Most Common Complications in Blepharoplasty and How to Avoid Them

Plastic Aesthetic and Laser Surgery, Hygeia hospital, Athens, Greece


Blepharoplasty patient assessmentIntraoperative blepharoplasty complicationsPerioperative complicationsOvercorrectionUndercorrectionIncision qualityResidual fatSkin under resectionPostop instructionsPatient’s compliance

6.1 Preoperative Assessment

Preoperative assessment is the cornerstone in preventing complications in blepharoplasty. It should be performed precisely and in all means to completely understand the patients’ desires, clinical history, and psychological status. The orbit and the eyelids are the prominent anatomical regions of the face, the first areas to look at when you communicate to people. Therefore, attention should be paid to avoid all these factors that can lead to an unlucky result, which will make the patient suffer for life.

In the initial assessment, patients are encouraged to express their desires and concerns regarding the aesthetic appearance and functional features of their eyelids. I use to ask my patients to stand in front of a mirror to help them explain what they are bothered from their appearance. If they have difficulty in demonstrating what they would like to be changed in their eyelids and periorbital area, I promote discussion or present alternatives, until clear agreement occurs; otherwise, I avoid surgery with them. It is very important to identify patients’ concerns and realistic expectations before taking a decision for surgery.

Unrealistic expectations of patients may vary a lot. I have consulted patients who in their initial assessment expressed desires for full emptiness of the upper eyelid or absence of eyelid fold, patients with normal lower eyelids who would like correction of skin pigment disorders with a blepharoplasty, operated patients with good postoperative outcome who wish further correction, patients who consider aesthetic surgery as a commodity or lifestyle trend and demand return to their everyday activities next day or the day after surgery, or others who have scheduled events or travels and want their blepharoplasty operation just prior to these activities. Heavy smokers also who deny to limit this habit for a certain period of time before and after operation are prone to prolonged healing process, edema, and bruising, and should be handled accordingly.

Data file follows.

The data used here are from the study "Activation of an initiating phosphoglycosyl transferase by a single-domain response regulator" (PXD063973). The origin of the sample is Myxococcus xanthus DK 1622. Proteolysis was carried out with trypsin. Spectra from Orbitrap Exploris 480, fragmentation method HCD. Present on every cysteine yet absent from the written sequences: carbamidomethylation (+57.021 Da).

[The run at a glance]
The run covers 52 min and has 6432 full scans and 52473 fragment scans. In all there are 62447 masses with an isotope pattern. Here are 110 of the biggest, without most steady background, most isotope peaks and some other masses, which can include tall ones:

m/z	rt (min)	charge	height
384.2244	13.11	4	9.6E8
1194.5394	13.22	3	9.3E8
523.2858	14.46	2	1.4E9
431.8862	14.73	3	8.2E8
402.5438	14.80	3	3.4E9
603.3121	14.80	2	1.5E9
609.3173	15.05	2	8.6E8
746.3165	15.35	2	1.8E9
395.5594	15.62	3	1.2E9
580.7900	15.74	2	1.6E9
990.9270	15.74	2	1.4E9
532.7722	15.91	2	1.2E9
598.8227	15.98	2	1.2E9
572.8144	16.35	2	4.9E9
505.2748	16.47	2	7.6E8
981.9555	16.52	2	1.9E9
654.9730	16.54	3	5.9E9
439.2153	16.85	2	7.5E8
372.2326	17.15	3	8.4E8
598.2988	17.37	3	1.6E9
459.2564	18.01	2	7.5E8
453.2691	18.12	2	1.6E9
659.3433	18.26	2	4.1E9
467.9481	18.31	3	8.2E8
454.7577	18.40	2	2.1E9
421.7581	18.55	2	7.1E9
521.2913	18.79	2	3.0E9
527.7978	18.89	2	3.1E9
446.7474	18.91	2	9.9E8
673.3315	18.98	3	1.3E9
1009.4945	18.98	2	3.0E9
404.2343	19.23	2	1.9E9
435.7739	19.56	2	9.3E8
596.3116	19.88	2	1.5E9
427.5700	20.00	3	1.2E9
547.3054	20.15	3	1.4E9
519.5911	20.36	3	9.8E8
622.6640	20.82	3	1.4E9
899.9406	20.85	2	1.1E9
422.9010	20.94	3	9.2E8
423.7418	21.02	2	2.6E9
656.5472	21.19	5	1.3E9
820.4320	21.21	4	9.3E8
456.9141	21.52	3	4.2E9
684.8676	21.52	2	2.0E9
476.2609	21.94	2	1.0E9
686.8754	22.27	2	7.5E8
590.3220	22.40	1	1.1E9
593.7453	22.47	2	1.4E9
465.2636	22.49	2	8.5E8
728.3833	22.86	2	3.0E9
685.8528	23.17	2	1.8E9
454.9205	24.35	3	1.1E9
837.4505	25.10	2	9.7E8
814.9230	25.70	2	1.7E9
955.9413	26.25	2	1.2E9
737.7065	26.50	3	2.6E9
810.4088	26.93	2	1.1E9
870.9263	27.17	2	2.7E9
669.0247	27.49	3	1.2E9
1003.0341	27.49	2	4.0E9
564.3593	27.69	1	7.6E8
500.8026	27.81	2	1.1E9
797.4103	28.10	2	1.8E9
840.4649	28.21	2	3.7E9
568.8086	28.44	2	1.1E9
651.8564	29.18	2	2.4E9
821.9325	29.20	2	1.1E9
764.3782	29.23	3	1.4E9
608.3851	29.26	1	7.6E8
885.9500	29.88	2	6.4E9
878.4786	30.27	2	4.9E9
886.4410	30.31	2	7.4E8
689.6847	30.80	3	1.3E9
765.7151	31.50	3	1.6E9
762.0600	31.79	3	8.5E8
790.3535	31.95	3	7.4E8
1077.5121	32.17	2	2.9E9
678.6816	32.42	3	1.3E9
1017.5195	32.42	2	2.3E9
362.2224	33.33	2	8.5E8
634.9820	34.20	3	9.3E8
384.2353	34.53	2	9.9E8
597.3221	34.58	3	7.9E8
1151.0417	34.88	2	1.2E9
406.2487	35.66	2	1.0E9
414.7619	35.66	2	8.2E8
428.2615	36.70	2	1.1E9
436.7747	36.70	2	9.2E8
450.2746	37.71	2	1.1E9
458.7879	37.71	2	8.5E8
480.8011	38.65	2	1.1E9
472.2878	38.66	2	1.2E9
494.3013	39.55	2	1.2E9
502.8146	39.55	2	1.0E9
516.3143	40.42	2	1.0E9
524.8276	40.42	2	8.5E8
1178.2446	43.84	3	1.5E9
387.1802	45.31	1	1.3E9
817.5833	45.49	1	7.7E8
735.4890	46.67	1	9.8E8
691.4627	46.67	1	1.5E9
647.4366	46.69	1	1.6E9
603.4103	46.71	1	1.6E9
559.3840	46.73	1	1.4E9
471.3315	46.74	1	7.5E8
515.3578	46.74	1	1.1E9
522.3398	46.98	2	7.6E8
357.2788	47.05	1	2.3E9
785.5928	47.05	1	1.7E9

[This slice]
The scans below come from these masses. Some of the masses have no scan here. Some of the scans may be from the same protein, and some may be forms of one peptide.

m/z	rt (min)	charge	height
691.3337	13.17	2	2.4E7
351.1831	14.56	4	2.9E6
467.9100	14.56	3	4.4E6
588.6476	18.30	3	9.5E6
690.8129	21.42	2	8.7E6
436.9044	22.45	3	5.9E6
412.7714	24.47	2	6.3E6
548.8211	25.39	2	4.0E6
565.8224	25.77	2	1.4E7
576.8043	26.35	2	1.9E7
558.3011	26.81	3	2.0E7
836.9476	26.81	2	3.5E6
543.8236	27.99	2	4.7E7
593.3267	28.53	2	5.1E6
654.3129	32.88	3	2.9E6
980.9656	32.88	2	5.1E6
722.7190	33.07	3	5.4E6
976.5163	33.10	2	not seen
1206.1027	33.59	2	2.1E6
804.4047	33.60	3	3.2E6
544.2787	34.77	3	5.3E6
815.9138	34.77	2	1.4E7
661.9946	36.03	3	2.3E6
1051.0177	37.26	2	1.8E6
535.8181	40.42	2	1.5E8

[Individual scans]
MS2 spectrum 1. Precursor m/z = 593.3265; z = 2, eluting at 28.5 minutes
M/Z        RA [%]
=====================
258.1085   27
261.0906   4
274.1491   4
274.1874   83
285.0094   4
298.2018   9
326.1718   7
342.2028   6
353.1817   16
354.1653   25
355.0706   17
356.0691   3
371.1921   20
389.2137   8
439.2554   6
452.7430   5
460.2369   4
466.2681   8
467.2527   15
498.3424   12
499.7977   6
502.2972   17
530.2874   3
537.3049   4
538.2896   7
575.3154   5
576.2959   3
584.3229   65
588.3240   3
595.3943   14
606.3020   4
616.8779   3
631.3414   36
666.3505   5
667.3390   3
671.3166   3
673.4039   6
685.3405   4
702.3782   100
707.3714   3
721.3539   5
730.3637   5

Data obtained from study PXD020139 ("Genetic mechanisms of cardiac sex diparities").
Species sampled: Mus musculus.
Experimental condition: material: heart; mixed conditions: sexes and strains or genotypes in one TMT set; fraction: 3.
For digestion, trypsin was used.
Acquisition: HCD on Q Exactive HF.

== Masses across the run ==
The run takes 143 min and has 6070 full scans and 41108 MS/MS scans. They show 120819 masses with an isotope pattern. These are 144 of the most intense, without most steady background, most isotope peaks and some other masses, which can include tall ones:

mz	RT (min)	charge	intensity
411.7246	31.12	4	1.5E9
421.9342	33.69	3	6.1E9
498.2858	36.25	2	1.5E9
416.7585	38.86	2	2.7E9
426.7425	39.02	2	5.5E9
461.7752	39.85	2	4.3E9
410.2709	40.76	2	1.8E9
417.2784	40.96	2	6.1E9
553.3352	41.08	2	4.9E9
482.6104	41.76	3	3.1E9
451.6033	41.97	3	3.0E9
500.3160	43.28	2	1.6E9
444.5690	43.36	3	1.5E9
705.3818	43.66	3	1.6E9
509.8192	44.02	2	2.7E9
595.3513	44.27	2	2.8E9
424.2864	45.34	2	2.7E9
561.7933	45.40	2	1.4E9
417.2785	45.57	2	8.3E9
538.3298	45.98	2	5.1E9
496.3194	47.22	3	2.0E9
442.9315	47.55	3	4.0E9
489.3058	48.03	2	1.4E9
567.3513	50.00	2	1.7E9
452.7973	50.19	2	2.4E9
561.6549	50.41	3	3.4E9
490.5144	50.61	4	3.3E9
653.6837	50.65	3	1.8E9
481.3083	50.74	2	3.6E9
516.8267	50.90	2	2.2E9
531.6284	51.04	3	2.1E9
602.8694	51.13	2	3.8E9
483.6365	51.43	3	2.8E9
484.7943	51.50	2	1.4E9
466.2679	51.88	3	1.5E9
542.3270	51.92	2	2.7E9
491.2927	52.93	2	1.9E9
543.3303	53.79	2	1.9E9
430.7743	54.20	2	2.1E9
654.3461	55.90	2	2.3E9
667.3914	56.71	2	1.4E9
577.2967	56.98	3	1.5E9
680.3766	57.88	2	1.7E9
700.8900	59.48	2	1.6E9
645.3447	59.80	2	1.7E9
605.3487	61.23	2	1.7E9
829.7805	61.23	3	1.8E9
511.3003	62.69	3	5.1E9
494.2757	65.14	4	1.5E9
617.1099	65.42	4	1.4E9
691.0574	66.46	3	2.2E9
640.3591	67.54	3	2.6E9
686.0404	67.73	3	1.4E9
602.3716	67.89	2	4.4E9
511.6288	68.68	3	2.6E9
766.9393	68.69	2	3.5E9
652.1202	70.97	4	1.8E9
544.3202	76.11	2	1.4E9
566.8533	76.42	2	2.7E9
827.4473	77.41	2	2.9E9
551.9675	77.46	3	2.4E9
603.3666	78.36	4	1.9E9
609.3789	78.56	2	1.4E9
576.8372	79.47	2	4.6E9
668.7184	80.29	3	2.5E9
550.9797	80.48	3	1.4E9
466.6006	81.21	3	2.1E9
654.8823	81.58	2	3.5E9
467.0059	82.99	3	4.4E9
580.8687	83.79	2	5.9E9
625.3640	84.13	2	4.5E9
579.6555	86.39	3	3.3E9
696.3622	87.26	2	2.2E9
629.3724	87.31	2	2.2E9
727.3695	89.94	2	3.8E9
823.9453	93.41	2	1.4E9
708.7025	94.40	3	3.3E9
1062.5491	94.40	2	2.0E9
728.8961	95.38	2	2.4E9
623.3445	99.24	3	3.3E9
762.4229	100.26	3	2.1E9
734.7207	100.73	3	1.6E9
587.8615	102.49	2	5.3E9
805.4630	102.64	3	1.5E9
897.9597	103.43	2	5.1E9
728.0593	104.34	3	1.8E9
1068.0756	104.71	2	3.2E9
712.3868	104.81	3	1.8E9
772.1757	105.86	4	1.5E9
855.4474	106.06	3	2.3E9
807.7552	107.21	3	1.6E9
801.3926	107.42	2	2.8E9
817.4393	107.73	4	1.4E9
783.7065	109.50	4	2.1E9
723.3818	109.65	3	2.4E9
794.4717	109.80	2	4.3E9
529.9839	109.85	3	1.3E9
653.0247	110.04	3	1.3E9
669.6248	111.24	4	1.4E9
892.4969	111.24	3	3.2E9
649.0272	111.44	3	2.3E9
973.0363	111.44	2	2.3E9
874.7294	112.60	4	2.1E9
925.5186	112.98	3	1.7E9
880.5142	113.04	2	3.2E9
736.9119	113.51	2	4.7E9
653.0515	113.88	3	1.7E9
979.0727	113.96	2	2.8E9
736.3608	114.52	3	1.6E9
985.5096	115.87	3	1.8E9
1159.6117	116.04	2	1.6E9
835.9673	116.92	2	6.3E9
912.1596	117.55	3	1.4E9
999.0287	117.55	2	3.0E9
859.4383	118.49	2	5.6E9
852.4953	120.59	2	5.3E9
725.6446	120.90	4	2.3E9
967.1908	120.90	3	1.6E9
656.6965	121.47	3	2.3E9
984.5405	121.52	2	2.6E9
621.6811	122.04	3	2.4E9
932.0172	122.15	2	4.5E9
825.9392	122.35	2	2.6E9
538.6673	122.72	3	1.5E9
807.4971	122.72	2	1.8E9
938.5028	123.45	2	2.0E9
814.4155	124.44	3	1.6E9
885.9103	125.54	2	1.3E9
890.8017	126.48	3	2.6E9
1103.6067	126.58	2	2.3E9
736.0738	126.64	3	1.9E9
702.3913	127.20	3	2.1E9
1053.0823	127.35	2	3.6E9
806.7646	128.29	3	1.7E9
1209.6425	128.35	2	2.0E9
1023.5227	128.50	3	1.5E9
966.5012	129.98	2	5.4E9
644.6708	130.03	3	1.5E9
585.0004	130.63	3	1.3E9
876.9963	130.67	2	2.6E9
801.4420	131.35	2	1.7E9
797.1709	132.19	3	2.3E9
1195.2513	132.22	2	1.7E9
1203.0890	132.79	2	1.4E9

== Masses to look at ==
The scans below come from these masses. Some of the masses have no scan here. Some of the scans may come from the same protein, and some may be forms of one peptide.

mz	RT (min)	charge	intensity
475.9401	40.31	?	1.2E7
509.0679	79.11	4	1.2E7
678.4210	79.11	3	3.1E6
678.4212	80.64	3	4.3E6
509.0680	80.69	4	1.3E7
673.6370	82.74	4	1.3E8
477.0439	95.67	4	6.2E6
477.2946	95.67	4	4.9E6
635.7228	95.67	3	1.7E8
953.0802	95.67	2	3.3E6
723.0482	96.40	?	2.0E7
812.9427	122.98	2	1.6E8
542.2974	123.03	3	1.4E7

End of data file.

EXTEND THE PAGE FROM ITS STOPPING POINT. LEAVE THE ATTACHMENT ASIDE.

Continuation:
However, it is very important for the surgeon to identify which of those unrealistic patients can be educated and convinced for the operation under the specified instructions, and who cannot.

I have found that an approximate proportion of 70% of unrealistic patients are finally convinced to my instructions and postoperative course, proceeding to surgery in full confidence, compared to the 30%, who deny compliance, and I decide to avoid surgery with them.

Once patient’s concerns and realistic expectations are identified and agreed, a full clinical history and examination of the eyes and eyelids should follow.

The clinical history should investigate underlying hypertension, diabetes, coagulation disorders, keloid or hypertrophic formation, allergies, cardiac, or thyroid problems. Medication treatments are also an important issue to be clarified. Patients taking aspirin or other anticoagulants should discontinue use for 5–10 days. The use of carbon dioxide laser dramatically reduces the risk of intraoperative bleeding, and I have operated patients under such treatments who stopped the use for 3–5 days preoperatively with no increased incidence of bleeding. Patients who are in administration of vitamin E, hormones, contraceptives, or herbal medications should stop them, if possible, up to 2 weeks preoperatively, as in some of them who disclosed these treatments after surgery, I have noticed prolonged postop edema formation and increased bruising risk.

Clinical examination should exclude problems with strabismus, orbital, or eyelid asymmetry, difference of palpebral fissure aperture, exophthalmos, concomitant eyelid lesions, brow ptosis and asymmetry, true ptosis, lid retraction, inferior scleral show, lid laxity, dry eye syndrome, conjunctivitis, or allergic diseases of the eye and eyelids. Some of these manifestations such as eyelid asymmetry, different palpebral aperture, and exophthalmos, if existing, may be magnified after blepharoplasty, and patients should be informed (Figs. 6.1, 6.2, 6.3, 6.4, 6.5, and 6.6).


Fig. 6.1
Patient with asymmetric palpebral fissure aperture and lesion located on the ciliary line of the (L) upper eyelid. Blepharoplasty was combined with (L) eyelid lesion wedge excision and (R) lower eyelid traction with SSTT to achieve better symmetry


Fig. 6.2
Patient with prominent bilateral scleral show candidate for SSTT


Fig. 6.3
Patient with asymmetric eyelid fissure aperture due to true ptosis of (R) upper eyelid. This patient had undergone an ENT surgery for an acoustic neuroma, which resulted in a Horner’s syndrome-like complication


Fig. 6.4
Excessive (R) upper eyelid ptosis and mild (L) upper eyelid ptosis with concomitant bilateral sclera show. These cases should mainly aim for the functional upper eyelid height on both sides and the absence of the upper eyelids’ crease


Fig. 6.5